Ethnicity/Immigration class blog #1

My prof for a class called Ethnicity and the Immigration Experience is having all the students write 2 posts per week about class topics.  I figured I might as well cross post to get rolling on my own blog again.

My father’s grandparents moved to the US from Eastern Europe around the beginning of World War I in 1914, identifying as Polish.  It was customary to treat immigrants according to ethnicity rather than country of origin.  Because of border disputes in the rise and fall of empires, Poland’s boundaries changed a lot between 1850-1950. My father’s paternal grandfather was given the name Szczesniak when he came through Ellis Island, likely because he was from the city of Szczecin.

My grandmother (whom we called Nani) Esther Pacynski lived on the same block on Clark St in the East Side of Buffalo, NY for her whole life.  She and my grandfather, Frederick Szczesniak (Dzia Dzia), met as kids in their local parish, St. Stanislaus.  It was one of the first Polish Catholic churches in the state of NY, founded in 1873. Both Nani & Dzia Dzia worshipped in Polish, went to Polish Catholic School (in Polish) and spoke to one another in Polish.  Although they learned some English in parochial school, Polish was more common to speak at home.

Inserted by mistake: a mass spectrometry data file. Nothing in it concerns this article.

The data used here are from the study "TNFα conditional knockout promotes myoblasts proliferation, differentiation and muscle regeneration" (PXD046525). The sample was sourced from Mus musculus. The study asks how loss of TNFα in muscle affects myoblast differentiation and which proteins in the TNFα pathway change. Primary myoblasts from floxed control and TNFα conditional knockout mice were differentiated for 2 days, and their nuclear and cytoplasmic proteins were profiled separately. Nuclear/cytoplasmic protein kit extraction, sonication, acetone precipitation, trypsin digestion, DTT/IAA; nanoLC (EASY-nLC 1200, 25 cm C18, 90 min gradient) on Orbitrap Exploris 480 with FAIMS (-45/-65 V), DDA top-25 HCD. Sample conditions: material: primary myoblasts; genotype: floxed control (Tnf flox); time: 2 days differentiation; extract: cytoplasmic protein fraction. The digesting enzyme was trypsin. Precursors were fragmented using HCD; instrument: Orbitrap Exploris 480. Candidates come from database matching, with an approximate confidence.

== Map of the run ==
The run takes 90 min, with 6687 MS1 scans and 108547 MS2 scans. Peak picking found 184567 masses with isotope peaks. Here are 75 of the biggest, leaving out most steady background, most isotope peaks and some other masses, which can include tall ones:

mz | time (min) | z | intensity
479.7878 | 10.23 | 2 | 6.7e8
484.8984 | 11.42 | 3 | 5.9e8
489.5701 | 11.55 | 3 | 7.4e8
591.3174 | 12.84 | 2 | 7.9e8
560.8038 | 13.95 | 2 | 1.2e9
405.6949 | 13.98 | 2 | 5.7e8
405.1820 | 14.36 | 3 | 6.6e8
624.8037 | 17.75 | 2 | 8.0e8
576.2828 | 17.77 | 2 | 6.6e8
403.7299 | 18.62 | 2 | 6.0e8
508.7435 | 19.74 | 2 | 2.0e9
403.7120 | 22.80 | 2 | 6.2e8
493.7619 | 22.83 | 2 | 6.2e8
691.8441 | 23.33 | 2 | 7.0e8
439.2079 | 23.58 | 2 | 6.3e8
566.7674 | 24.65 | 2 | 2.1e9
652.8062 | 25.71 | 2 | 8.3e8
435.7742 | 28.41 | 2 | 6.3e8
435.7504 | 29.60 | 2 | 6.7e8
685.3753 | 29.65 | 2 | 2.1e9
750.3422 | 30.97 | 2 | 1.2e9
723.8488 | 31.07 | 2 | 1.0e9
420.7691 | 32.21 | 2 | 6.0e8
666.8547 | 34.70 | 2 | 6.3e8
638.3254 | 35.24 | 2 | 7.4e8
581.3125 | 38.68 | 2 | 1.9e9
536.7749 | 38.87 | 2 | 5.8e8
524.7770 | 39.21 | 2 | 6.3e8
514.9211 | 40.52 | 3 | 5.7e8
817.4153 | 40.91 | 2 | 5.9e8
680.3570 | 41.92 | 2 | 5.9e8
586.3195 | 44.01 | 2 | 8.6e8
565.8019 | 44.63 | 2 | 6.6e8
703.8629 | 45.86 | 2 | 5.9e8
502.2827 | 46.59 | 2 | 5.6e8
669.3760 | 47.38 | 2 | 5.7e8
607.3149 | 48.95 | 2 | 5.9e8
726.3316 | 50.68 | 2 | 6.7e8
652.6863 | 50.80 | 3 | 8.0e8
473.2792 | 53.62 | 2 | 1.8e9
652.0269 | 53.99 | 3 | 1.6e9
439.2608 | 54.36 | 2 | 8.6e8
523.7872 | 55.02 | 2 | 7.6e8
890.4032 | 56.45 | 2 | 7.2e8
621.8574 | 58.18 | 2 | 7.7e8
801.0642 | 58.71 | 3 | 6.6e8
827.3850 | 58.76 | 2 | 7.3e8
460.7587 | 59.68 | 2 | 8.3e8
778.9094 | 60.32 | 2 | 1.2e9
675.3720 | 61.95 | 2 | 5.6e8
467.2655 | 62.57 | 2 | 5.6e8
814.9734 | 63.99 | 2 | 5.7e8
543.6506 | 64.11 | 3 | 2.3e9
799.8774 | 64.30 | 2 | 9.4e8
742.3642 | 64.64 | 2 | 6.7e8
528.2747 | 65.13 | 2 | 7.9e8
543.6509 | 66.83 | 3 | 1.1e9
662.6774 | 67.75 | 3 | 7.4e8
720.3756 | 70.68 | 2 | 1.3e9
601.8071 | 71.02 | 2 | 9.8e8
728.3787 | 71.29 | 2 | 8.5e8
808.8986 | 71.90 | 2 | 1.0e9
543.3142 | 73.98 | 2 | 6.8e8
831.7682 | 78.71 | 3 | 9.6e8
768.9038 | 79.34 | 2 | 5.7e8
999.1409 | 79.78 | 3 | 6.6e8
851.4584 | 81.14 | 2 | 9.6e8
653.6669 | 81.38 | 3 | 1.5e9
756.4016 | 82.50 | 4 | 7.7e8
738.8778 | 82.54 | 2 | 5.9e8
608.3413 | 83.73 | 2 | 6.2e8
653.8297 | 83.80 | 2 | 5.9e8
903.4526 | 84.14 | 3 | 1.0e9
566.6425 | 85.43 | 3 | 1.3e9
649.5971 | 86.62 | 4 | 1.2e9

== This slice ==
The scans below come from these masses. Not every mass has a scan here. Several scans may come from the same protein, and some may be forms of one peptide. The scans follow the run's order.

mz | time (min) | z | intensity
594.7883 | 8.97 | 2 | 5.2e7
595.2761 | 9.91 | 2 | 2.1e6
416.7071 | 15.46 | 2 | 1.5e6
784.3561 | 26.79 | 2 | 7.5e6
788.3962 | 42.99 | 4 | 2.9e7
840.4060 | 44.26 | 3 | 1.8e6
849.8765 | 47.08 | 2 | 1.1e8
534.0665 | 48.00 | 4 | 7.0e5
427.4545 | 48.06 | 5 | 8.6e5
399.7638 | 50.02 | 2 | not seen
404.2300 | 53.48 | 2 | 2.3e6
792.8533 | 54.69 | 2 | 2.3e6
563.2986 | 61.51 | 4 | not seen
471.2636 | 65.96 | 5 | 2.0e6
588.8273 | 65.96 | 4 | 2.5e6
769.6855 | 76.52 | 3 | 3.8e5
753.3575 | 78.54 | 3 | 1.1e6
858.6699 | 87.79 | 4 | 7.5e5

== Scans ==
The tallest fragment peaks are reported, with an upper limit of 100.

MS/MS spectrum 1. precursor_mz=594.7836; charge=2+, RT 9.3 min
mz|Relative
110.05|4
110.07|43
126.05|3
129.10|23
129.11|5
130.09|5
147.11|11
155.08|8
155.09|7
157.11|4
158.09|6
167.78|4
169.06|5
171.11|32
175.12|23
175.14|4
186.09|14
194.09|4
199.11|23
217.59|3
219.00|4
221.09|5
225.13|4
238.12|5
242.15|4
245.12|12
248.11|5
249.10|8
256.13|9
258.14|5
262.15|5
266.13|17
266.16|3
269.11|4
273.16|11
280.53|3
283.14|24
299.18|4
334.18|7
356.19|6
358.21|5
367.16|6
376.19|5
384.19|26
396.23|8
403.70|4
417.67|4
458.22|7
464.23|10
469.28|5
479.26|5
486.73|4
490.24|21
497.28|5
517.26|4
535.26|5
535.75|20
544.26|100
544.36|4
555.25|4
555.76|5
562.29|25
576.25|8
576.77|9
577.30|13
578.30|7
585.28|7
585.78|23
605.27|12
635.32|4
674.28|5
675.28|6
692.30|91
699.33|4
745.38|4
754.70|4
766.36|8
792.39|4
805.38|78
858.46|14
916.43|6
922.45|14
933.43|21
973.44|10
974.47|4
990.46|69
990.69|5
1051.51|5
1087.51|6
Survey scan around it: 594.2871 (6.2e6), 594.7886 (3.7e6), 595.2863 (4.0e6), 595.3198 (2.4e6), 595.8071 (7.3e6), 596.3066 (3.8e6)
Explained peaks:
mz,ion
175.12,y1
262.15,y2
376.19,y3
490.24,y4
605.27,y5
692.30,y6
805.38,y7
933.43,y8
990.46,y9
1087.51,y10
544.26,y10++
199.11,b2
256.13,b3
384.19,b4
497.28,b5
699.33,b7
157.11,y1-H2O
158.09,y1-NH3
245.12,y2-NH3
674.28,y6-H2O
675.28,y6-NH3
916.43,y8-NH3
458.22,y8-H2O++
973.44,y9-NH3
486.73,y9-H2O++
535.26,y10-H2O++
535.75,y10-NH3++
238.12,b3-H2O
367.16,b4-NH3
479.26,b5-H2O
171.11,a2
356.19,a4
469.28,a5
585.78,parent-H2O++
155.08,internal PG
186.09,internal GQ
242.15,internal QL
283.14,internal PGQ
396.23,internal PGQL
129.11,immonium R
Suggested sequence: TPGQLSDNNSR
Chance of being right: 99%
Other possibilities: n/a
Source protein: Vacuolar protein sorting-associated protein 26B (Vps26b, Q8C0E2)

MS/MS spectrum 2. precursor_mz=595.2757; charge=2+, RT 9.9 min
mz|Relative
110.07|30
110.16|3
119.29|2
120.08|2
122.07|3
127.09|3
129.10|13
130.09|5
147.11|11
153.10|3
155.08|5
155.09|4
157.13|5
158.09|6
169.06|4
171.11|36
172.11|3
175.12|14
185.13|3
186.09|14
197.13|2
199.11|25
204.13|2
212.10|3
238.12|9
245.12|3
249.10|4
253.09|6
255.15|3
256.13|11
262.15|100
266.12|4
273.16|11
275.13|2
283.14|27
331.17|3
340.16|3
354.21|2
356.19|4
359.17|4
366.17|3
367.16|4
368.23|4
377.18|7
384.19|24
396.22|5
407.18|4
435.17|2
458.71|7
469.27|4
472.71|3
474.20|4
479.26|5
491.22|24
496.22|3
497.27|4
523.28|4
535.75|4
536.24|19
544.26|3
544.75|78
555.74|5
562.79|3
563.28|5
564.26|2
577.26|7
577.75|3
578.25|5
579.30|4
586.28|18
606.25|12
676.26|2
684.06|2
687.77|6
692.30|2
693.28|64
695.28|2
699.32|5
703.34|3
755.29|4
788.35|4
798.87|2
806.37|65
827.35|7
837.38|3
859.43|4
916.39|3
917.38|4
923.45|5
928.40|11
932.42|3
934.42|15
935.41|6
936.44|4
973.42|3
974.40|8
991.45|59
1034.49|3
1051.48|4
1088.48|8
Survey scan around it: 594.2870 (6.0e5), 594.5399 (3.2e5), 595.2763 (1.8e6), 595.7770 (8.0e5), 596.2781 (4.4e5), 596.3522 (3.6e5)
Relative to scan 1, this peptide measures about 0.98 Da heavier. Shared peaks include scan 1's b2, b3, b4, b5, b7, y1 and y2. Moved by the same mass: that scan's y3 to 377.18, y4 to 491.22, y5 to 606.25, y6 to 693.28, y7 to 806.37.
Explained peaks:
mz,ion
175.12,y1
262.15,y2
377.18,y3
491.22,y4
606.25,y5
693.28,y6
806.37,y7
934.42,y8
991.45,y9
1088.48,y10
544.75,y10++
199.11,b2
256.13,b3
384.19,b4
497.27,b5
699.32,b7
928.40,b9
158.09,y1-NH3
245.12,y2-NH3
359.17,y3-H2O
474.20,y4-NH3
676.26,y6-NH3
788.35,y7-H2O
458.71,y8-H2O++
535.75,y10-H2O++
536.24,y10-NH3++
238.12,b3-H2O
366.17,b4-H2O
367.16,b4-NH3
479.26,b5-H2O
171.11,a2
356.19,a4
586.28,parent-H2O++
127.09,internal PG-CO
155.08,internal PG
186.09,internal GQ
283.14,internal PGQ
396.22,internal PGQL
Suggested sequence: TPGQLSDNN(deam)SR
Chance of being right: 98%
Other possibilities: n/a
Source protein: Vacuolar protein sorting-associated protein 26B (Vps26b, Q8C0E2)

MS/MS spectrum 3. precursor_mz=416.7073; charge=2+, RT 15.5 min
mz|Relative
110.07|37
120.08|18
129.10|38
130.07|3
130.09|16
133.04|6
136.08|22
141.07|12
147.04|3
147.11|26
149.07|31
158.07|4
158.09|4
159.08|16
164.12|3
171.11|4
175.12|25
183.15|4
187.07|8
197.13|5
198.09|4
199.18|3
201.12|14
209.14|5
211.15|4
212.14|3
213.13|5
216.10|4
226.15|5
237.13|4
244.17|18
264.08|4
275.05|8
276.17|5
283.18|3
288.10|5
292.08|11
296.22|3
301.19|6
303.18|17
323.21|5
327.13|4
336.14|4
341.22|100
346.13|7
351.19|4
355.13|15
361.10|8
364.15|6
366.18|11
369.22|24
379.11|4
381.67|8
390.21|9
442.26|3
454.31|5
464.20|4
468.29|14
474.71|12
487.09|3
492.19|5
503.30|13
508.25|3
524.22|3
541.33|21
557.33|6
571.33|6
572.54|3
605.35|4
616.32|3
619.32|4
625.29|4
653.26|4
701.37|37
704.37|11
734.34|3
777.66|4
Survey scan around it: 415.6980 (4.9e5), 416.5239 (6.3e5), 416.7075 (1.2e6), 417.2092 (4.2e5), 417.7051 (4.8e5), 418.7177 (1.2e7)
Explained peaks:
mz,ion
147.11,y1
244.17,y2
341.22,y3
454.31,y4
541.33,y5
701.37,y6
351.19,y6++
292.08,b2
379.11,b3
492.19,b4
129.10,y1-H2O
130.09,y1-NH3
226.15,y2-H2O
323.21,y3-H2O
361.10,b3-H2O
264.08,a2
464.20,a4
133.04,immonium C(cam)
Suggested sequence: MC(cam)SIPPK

It was similar with their three sons, including my father.  They were tacitly encouraged to blend in and embrace the American identity.  Their neighborhood was still mostly Polish people with many Polish owned businesses but they spoke mostly English on the playground and in high school.   Outside of their little ghetto they only spoke English, dressed like Americans, and dated non-Polish women.  By the time they finished public high school, they had somehow become “more” than just Polish, they were white people.

Even though I lived on that block on the East Side until I was 10, I had a more “American” experience than previous generations on that side of the family.  I didn’t go to Polish school, Polish mass, or speak Polish beyond a few funny words to the old ladies.  It had only taken two generations for my brothers and I to have our primary identity become American, rather than Polish people living in the US.